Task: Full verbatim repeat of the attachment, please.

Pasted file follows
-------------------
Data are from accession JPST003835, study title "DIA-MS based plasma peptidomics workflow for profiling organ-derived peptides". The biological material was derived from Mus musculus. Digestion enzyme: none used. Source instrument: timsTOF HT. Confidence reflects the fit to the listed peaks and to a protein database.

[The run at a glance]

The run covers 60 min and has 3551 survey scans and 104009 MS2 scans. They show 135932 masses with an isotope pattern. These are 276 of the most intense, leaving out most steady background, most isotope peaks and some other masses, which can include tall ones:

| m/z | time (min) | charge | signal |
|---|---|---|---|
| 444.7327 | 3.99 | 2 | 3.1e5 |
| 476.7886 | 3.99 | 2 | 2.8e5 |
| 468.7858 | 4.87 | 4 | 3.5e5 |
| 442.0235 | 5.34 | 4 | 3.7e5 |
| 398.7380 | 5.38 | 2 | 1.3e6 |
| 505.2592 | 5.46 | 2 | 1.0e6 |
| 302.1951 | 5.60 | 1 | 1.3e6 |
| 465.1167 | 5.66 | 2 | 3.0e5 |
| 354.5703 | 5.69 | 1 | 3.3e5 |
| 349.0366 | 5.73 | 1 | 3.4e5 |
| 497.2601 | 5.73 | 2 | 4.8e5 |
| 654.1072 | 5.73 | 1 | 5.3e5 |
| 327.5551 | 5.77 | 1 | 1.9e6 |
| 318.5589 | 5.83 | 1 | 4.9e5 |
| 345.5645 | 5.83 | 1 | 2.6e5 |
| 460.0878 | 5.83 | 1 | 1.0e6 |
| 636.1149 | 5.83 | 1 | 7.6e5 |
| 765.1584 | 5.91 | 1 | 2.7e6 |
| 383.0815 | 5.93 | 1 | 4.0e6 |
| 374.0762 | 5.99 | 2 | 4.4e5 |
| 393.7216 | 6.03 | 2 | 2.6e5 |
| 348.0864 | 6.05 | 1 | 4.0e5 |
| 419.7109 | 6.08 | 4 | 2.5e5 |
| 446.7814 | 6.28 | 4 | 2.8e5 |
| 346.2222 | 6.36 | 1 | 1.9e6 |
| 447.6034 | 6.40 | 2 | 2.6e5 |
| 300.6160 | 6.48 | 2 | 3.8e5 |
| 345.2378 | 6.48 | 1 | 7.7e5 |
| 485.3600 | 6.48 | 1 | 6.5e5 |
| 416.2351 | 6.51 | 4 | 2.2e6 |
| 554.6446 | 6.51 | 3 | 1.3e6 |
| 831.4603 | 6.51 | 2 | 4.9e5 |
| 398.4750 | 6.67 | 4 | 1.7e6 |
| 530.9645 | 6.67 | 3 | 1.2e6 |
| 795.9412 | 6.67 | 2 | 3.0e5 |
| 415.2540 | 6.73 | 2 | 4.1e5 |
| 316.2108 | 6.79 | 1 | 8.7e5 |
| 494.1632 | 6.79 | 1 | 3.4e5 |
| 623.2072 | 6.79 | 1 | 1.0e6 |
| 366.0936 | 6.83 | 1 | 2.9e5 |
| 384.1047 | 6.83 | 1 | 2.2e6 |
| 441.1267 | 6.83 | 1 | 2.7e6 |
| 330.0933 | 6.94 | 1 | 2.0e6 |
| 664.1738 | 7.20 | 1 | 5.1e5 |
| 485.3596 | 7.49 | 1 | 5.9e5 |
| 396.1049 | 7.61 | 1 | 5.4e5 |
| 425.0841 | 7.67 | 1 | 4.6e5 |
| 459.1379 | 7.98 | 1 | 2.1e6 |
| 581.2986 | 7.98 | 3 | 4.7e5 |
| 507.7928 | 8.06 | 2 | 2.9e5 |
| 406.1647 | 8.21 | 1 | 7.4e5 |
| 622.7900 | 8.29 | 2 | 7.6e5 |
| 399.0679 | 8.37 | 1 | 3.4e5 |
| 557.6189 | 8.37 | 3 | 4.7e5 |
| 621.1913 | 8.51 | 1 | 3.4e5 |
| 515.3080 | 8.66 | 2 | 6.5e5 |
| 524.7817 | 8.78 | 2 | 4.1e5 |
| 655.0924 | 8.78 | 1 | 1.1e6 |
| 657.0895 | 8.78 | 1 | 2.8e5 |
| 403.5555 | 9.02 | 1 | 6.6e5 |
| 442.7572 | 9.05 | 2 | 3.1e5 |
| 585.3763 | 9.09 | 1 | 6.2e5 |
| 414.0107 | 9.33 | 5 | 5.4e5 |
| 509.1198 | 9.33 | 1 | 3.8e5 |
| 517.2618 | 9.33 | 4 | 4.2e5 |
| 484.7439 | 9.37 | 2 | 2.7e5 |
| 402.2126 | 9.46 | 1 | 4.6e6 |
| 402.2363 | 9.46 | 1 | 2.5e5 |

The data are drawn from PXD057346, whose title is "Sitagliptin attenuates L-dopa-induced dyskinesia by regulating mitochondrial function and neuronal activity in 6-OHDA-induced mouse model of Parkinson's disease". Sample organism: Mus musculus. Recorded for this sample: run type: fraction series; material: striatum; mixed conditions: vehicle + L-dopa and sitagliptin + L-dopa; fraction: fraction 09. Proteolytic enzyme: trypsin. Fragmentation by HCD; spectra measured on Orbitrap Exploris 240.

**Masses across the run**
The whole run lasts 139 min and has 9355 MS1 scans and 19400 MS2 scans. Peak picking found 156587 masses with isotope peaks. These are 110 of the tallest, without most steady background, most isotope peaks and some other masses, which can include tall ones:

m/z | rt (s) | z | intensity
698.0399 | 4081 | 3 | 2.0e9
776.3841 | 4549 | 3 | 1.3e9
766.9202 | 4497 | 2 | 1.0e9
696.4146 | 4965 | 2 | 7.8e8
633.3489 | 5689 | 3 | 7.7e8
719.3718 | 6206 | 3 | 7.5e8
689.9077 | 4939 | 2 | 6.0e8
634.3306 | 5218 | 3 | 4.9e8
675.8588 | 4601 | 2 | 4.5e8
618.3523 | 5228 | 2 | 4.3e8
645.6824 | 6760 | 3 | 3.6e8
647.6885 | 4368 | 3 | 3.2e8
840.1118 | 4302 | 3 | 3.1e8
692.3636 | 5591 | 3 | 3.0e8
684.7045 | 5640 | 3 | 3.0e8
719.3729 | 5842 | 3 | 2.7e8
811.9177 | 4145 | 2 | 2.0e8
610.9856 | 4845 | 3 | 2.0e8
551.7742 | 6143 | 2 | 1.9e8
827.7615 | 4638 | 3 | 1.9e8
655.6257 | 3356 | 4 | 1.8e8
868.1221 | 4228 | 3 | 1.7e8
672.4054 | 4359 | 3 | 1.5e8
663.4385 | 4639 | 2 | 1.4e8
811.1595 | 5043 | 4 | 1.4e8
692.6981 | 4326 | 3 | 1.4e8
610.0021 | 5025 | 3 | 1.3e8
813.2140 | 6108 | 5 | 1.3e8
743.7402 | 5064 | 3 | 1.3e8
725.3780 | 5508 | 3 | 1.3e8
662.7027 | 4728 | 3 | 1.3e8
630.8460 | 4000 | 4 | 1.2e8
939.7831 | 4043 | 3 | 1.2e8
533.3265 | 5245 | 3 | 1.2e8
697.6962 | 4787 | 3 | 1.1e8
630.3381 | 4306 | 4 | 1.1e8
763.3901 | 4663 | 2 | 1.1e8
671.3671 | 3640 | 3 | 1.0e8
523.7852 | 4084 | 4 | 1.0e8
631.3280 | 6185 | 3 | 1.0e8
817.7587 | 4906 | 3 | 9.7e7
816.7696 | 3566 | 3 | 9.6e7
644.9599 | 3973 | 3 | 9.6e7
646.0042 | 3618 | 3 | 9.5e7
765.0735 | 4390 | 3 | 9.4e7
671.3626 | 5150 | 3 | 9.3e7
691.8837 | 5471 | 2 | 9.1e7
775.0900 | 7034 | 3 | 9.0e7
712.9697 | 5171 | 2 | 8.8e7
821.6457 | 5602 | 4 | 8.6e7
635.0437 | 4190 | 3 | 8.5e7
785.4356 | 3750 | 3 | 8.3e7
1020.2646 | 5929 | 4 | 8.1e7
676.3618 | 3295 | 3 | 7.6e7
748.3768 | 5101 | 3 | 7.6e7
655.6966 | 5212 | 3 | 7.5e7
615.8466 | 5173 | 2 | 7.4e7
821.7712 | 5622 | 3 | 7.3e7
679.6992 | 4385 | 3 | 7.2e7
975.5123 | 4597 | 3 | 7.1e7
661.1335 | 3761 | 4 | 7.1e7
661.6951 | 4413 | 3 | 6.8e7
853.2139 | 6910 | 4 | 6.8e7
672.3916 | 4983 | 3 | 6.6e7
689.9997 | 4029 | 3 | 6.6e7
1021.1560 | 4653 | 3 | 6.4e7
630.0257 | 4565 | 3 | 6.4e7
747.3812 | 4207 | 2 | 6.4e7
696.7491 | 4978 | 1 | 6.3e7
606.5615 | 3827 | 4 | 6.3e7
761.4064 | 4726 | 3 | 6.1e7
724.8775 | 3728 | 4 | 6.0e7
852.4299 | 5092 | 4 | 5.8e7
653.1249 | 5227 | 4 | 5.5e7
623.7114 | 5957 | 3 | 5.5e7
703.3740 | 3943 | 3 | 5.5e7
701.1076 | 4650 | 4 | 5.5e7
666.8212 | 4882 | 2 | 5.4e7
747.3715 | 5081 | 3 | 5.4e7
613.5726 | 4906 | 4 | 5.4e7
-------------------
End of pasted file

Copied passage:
Data are from accession JPST003835, study title "DIA-MS based plasma peptidomics workflow for profiling organ-derived peptides". The biological material was derived from Mus musculus. Digestion enzyme: none used. Source instrument: timsTOF HT. Confidence reflects the fit to the listed peaks and to a protein database.

[The run at a glance]

The run covers 60 min and has 3551 survey scans and 104009 MS2 scans. They show 135932 masses with an isotope pattern. These are 276 of the most intense, leaving out most steady background, most isotope peaks and some other masses, which can include tall ones:

| m/z | time (min) | charge | signal |
|---|---|---|---|
| 444.7327 | 3.99 | 2 | 3.1e5 |
| 476.7886 | 3.99 | 2 | 2.8e5 |
| 468.7858 | 4.87 | 4 | 3.5e5 |
| 442.0235 | 5.34 | 4 | 3.7e5 |
| 398.7380 | 5.38 | 2 | 1.3e6 |
| 505.2592 | 5.46 | 2 | 1.0e6 |
| 302.1951 | 5.60 | 1 | 1.3e6 |
| 465.1167 | 5.66 | 2 | 3.0e5 |
| 354.5703 | 5.69 | 1 | 3.3e5 |
| 349.0366 | 5.73 | 1 | 3.4e5 |
| 497.2601 | 5.73 | 2 | 4.8e5 |
| 654.1072 | 5.73 | 1 | 5.3e5 |
| 327.5551 | 5.77 | 1 | 1.9e6 |
| 318.5589 | 5.83 | 1 | 4.9e5 |
| 345.5645 | 5.83 | 1 | 2.6e5 |
| 460.0878 | 5.83 | 1 | 1.0e6 |
| 636.1149 | 5.83 | 1 | 7.6e5 |
| 765.1584 | 5.91 | 1 | 2.7e6 |
| 383.0815 | 5.93 | 1 | 4.0e6 |
| 374.0762 | 5.99 | 2 | 4.4e5 |
| 393.7216 | 6.03 | 2 | 2.6e5 |
| 348.0864 | 6.05 | 1 | 4.0e5 |
| 419.7109 | 6.08 | 4 | 2.5e5 |
| 446.7814 | 6.28 | 4 | 2.8e5 |
| 346.2222 | 6.36 | 1 | 1.9e6 |
| 447.6034 | 6.40 | 2 | 2.6e5 |
| 300.6160 | 6.48 | 2 | 3.8e5 |
| 345.2378 | 6.48 | 1 | 7.7e5 |
| 485.3600 | 6.48 | 1 | 6.5e5 |
| 416.2351 | 6.51 | 4 | 2.2e6 |
| 554.6446 | 6.51 | 3 | 1.3e6 |
| 831.4603 | 6.51 | 2 | 4.9e5 |
| 398.4750 | 6.67 | 4 | 1.7e6 |
| 530.9645 | 6.67 | 3 | 1.2e6 |
| 795.9412 | 6.67 | 2 | 3.0e5 |
| 415.2540 | 6.73 | 2 | 4.1e5 |
| 316.2108 | 6.79 | 1 | 8.7e5 |
| 494.1632 | 6.79 | 1 | 3.4e5 |
| 623.2072 | 6.79 | 1 | 1.0e6 |
| 366.0936 | 6.83 | 1 | 2.9e5 |
| 384.1047 | 6.83 | 1 | 2.2e6 |
| 441.1267 | 6.83 | 1 | 2.7e6 |
| 330.0933 | 6.94 | 1 | 2.0e6 |
| 664.1738 | 7.20 | 1 | 5.1e5 |
| 485.3596 | 7.49 | 1 | 5.9e5 |
| 396.1049 | 7.61 | 1 | 5.4e5 |
| 425.0841 | 7.67 | 1 | 4.6e5 |
| 459.1379 | 7.98 | 1 | 2.1e6 |
| 581.2986 | 7.98 | 3 | 4.7e5 |
| 507.7928 | 8.06 | 2 | 2.9e5 |
| 406.1647 | 8.21 | 1 | 7.4e5 |
| 622.7900 | 8.29 | 2 | 7.6e5 |
| 399.0679 | 8.37 | 1 | 3.4e5 |
| 557.6189 | 8.37 | 3 | 4.7e5 |
| 621.1913 | 8.51 | 1 | 3.4e5 |
| 515.3080 | 8.66 | 2 | 6.5e5 |
| 524.7817 | 8.78 | 2 | 4.1e5 |
| 655.0924 | 8.78 | 1 | 1.1e6 |
| 657.0895 | 8.78 | 1 | 2.8e5 |
| 403.5555 | 9.02 | 1 | 6.6e5 |
| 442.7572 | 9.05 | 2 | 3.1e5 |
| 585.3763 | 9.09 | 1 | 6.2e5 |
| 414.0107 | 9.33 | 5 | 5.4e5 |
| 509.1198 | 9.33 | 1 | 3.8e5 |
| 517.2618 | 9.33 | 4 | 4.2e5 |
| 484.7439 | 9.37 | 2 | 2.7e5 |
| 402.2126 | 9.46 | 1 | 4.6e6 |
| 402.2363 | 9.46 | 1 | 2.5e5 |

The data are drawn from PXD057346, whose title is "Sitagliptin attenuates L-dopa-induced dyskinesia by regulating mitochondrial function and neuronal activity in 6-OHDA-induced mouse model of Parkinson's disease". Sample organism: Mus musculus. Recorded for this sample: run type: fraction series; material: striatum; mixed conditions: vehicle + L-dopa and sitagliptin + L-dopa; fraction: fraction 09. Proteolytic enzyme: trypsin. Fragmentation by HCD; spectra measured on Orbitrap Exploris 240.

**Masses across the run**
The whole run lasts 139 min and has 9355 MS1 scans and 19400 MS2 scans. Peak picking found 156587 masses with isotope peaks. These are 110 of the tallest, without most steady background, most isotope peaks and some other masses, which can include tall ones:

m/z | rt (s) | z | intensity
698.0399 | 4081 | 3 | 2.0e9
776.3841 | 4549 | 3 | 1.3e9
766.9202 | 4497 | 2 | 1.0e9
696.4146 | 4965 | 2 | 7.8e8
633.3489 | 5689 | 3 | 7.7e8
719.3718 | 6206 | 3 | 7.5e8
689.9077 | 4939 | 2 | 6.0e8
634.3306 | 5218 | 3 | 4.9e8
675.8588 | 4601 | 2 | 4.5e8
618.3523 | 5228 | 2 | 4.3e8
645.6824 | 6760 | 3 | 3.6e8
647.6885 | 4368 | 3 | 3.2e8
840.1118 | 4302 | 3 | 3.1e8
692.3636 | 5591 | 3 | 3.0e8
684.7045 | 5640 | 3 | 3.0e8
719.3729 | 5842 | 3 | 2.7e8
811.9177 | 4145 | 2 | 2.0e8
610.9856 | 4845 | 3 | 2.0e8
551.7742 | 6143 | 2 | 1.9e8
827.7615 | 4638 | 3 | 1.9e8
655.6257 | 3356 | 4 | 1.8e8
868.1221 | 4228 | 3 | 1.7e8
672.4054 | 4359 | 3 | 1.5e8
663.4385 | 4639 | 2 | 1.4e8
811.1595 | 5043 | 4 | 1.4e8
692.6981 | 4326 | 3 | 1.4e8
610.0021 | 5025 | 3 | 1.3e8
813.2140 | 6108 | 5 | 1.3e8
743.7402 | 5064 | 3 | 1.3e8
725.3780 | 5508 | 3 | 1.3e8
662.7027 | 4728 | 3 | 1.3e8
630.8460 | 4000 | 4 | 1.2e8
939.7831 | 4043 | 3 | 1.2e8
533.3265 | 5245 | 3 | 1.2e8
697.6962 | 4787 | 3 | 1.1e8
630.3381 | 4306 | 4 | 1.1e8
763.3901 | 4663 | 2 | 1.1e8
671.3671 | 3640 | 3 | 1.0e8
523.7852 | 4084 | 4 | 1.0e8
631.3280 | 6185 | 3 | 1.0e8
817.7587 | 4906 | 3 | 9.7e7
816.7696 | 3566 | 3 | 9.6e7
644.9599 | 3973 | 3 | 9.6e7
646.0042 | 3618 | 3 | 9.5e7
765.0735 | 4390 | 3 | 9.4e7
671.3626 | 5150 | 3 | 9.3e7
691.8837 | 5471 | 2 | 9.1e7
775.0900 | 7034 | 3 | 9.0e7
712.9697 | 5171 | 2 | 8.8e7
821.6457 | 5602 | 4 | 8.6e7
635.0437 | 4190 | 3 | 8.5e7
785.4356 | 3750 | 3 | 8.3e7
1020.2646 | 5929 | 4 | 8.1e7
676.3618 | 3295 | 3 | 7.6e7
748.3768 | 5101 | 3 | 7.6e7
655.6966 | 5212 | 3 | 7.5e7
615.8466 | 5173 | 2 | 7.4e7
821.7712 | 5622 | 3 | 7.3e7
679.6992 | 4385 | 3 | 7.2e7
975.5123 | 4597 | 3 | 7.1e7
661.1335 | 3761 | 4 | 7.1e7
661.6951 | 4413 | 3 | 6.8e7
853.2139 | 6910 | 4 | 6.8e7
672.3916 | 4983 | 3 | 6.6e7
689.9997 | 4029 | 3 | 6.6e7
1021.1560 | 4653 | 3 | 6.4e7
630.0257 | 4565 | 3 | 6.4e7
747.3812 | 4207 | 2 | 6.4e7
696.7491 | 4978 | 1 | 6.3e7
606.5615 | 3827 | 4 | 6.3e7
761.4064 | 4726 | 3 | 6.1e7
724.8775 | 3728 | 4 | 6.0e7
852.4299 | 5092 | 4 | 5.8e7
653.1249 | 5227 | 4 | 5.5e7
623.7114 | 5957 | 3 | 5.5e7
703.3740 | 3943 | 3 | 5.5e7
701.1076 | 4650 | 4 | 5.5e7
666.8212 | 4882 | 2 | 5.4e7
747.3715 | 5081 | 3 | 5.4e7
613.5726 | 4906 | 4 | 5.4e7